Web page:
Building secure container images, either from scratch or by building on top of existing images from a repository, is another hardening element to consider. Image scanning is vital for securing deployed containers, with images scanned throughout container building workflows in order to determine outdated libraries’ misconfigurations or to identify insecure ports.
Meanwhile, Kubernetes pod security policies (PSPs) specify security defaults for pods to execute within Kubernetes clusters, establishing minimum security thresholds that all pods must follow. These policies are valuable controls to enforce security within a cluster. Before applying these policies, however, the PSP plugin should be enabled for a Kubernetes admission controller, then receive verification through the role-based access control (RBAC) API. The RBAC, from an insider threat point of view, ensures only appropriate people within an organization access a Kubernetes cluster.
Open-source projects like Kyverno, according to Patel, are ideal tools to enforce these PSPs successfully.
“We have an open-source project, Kyverno, which does a fantastic job of enforcing these policies. It’s very flexible and gives you a way to define and enforce pod security policies at a very granular level,” Patel says. “Kyverno enables PSPs in a way that makes it very usable. The original implementation of PSPs in Kubernetes was very cumbersome and difficult to use and has since been deprecated. Kyverno improves the security posture of your clusters.”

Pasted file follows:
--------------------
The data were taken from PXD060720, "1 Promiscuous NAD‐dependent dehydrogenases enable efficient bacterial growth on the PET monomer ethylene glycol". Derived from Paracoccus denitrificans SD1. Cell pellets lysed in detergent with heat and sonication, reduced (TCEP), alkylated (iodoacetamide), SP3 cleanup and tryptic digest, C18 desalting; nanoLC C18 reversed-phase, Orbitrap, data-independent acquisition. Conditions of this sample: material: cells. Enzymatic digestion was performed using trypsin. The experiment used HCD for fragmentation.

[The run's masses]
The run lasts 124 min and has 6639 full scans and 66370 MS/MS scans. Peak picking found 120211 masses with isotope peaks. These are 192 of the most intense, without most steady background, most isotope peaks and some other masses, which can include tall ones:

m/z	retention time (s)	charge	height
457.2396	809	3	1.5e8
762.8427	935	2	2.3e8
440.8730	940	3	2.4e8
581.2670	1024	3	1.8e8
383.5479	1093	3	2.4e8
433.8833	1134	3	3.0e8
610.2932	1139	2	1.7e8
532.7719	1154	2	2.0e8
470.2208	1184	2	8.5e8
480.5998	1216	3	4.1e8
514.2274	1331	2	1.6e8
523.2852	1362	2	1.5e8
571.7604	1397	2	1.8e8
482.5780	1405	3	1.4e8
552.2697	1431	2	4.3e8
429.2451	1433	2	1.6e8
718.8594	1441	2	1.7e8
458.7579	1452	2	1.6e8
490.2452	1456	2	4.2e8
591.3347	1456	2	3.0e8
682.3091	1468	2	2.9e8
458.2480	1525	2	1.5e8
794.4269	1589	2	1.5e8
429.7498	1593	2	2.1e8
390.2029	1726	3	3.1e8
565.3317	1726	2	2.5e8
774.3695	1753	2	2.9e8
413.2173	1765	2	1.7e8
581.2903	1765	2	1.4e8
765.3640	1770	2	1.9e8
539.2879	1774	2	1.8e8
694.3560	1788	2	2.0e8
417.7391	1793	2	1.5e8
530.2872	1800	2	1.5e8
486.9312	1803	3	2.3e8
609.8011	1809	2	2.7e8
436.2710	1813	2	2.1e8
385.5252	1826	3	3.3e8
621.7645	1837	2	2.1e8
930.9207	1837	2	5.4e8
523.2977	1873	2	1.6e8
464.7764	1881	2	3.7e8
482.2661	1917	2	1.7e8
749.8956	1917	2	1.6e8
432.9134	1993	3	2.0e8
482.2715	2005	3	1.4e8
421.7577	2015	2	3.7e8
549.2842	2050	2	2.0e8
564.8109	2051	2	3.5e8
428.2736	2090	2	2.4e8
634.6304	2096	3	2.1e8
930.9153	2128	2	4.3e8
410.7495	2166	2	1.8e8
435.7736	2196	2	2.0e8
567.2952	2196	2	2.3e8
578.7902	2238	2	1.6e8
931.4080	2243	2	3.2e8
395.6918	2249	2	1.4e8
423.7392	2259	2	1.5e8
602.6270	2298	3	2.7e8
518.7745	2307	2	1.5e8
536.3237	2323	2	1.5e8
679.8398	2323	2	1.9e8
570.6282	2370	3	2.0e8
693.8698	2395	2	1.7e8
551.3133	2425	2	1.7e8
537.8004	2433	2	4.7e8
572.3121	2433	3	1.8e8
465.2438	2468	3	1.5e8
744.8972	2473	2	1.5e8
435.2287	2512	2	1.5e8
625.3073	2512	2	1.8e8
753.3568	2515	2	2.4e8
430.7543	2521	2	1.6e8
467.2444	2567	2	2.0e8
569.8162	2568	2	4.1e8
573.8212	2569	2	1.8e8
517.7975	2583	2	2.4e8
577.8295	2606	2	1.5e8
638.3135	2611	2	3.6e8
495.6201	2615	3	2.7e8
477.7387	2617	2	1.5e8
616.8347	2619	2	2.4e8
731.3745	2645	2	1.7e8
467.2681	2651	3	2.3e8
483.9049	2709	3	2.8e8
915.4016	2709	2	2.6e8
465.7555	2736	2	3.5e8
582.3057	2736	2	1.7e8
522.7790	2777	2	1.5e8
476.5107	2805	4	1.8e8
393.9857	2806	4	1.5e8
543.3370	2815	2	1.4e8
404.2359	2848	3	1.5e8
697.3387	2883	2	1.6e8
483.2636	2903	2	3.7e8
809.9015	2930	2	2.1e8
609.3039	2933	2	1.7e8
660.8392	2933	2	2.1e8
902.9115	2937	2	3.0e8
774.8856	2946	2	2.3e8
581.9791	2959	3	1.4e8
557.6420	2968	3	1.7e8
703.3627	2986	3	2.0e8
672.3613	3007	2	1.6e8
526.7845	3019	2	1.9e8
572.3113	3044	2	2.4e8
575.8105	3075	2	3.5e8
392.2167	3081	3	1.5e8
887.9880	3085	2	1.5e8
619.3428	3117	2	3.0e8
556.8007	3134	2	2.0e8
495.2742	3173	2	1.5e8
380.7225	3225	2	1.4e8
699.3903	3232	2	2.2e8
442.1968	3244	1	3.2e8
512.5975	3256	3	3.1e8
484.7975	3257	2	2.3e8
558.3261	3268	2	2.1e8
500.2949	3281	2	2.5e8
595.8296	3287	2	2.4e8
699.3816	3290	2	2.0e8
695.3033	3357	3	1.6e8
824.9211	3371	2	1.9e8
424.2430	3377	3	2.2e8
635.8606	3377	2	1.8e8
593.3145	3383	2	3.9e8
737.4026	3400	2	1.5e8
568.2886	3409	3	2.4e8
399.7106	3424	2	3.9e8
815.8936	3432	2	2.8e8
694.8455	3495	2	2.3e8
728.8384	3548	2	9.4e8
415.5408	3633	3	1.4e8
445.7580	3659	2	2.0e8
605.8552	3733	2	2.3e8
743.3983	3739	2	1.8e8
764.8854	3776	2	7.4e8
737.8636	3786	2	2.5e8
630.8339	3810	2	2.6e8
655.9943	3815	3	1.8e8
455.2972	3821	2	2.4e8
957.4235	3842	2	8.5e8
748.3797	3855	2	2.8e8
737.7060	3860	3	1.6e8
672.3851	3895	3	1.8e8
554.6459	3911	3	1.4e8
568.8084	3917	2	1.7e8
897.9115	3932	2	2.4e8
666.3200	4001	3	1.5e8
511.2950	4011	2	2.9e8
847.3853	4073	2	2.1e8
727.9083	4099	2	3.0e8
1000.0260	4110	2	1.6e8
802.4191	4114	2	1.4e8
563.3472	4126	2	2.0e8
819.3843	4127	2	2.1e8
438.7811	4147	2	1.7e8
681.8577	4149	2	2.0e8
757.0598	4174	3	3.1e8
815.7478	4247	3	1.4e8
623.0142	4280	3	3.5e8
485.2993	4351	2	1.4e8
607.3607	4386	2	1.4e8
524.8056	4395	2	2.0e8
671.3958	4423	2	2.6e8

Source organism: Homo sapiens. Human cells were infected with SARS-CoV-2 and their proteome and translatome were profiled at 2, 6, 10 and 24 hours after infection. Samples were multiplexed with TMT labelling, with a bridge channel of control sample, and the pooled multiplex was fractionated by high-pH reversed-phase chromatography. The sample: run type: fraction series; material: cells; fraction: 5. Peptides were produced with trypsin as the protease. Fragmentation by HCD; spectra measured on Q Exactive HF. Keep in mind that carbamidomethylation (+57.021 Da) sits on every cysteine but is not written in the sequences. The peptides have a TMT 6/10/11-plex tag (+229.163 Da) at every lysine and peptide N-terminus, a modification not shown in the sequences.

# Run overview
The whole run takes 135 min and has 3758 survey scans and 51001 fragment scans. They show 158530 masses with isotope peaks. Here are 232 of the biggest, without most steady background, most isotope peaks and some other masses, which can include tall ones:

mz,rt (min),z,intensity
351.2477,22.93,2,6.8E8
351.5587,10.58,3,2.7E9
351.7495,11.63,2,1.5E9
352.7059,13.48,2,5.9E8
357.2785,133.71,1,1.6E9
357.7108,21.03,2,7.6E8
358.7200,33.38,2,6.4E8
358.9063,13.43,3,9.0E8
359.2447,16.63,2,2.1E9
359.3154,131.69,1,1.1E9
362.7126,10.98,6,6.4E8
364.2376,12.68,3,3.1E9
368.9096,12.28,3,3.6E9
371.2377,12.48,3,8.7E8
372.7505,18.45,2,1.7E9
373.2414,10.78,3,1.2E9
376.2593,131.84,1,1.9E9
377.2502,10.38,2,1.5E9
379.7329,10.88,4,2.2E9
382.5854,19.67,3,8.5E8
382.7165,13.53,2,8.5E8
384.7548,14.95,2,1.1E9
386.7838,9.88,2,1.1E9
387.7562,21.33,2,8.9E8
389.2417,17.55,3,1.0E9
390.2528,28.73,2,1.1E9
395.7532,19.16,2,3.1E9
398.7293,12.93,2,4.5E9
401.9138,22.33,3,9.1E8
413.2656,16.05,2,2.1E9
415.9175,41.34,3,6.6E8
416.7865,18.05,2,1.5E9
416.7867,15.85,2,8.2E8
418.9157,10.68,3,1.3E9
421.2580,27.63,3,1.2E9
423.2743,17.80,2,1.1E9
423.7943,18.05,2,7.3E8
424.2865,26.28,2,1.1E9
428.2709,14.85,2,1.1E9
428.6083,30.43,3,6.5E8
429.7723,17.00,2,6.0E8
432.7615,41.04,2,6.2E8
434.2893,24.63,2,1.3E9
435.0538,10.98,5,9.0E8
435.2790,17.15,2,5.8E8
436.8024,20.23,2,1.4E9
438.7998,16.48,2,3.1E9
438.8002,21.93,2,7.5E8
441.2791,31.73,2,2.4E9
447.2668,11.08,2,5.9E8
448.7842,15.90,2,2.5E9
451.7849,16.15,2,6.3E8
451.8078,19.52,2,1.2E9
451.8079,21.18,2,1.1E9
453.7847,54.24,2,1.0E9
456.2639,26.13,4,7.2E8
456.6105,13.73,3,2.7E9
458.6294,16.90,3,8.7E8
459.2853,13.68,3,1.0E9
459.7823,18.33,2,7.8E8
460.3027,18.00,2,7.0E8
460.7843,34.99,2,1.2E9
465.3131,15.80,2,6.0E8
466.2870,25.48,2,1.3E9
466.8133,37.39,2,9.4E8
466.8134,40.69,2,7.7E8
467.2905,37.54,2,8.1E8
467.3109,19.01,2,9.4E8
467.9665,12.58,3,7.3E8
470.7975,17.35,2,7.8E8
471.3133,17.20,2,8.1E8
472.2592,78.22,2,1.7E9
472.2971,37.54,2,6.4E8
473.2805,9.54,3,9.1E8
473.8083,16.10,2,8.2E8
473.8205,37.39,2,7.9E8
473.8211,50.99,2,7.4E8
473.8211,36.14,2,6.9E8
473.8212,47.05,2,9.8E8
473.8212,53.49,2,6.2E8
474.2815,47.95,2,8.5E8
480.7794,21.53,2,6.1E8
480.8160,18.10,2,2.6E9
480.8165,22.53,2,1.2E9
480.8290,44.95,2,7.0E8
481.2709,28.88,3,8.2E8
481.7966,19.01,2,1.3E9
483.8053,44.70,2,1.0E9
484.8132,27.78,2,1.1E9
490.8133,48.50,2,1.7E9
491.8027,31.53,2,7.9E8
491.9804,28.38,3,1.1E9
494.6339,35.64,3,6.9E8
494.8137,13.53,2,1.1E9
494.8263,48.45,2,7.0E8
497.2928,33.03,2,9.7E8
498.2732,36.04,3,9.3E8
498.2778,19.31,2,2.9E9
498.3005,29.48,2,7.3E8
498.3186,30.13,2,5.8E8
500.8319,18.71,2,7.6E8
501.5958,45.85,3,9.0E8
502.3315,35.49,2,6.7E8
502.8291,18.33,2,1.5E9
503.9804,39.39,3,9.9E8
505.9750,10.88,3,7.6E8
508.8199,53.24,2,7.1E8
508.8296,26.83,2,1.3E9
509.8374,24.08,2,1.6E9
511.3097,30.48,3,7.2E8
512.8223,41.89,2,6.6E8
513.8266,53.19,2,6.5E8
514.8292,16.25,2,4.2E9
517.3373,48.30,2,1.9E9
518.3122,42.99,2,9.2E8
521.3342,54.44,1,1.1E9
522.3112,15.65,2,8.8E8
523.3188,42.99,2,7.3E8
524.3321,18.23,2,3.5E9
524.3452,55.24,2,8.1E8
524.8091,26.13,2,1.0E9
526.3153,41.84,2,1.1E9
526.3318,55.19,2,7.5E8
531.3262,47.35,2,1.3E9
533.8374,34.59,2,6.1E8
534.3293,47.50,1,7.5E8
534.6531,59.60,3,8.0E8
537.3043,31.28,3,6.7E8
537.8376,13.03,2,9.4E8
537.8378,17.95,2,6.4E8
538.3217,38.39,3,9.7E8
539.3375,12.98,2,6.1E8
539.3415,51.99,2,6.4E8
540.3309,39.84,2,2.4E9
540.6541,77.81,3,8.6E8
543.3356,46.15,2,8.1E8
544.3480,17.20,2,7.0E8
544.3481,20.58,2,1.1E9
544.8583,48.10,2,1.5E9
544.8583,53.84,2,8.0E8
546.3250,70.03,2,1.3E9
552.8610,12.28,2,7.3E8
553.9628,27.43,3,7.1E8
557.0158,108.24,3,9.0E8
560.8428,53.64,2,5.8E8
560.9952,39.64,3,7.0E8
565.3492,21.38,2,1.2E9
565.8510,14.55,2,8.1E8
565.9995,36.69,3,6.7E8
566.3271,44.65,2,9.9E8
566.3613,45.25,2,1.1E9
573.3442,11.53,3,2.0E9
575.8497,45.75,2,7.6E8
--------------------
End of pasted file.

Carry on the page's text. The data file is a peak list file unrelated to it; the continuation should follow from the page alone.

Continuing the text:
Network Separation and Kubernetes Hardening
Networking is a core Kubernetes concept, with communication between pods, containers, and services (both internal and external) deemed necessary. Encryption and resource separation are effective methods to limit cyber-actor movement within clusters, encrypt traffic and sensitive data at rest, and secure the control plane.
Kubernetes namespaces partition cluster resources among multiple applications within a cluster, assigning a label to a scope – specifying authorization rules through rule-based access controls and networking policies. Meanwhile, the network policies compute resources and restrict storage to improve pod control at the namespace level. Additionally, network policies reject connections not explicitly allowed by applicable policy objects.
“As we talk about multi-tenant clusters, it’s important to have network separation. You want to make sure that applications running in the cluster are only accessing the resources they need,” says Patel. “Kyverno ensures that every application deployed has some policies created that will allow inbound access but deny outbound access. You can have more granular network policies that control each of your applications and pods.”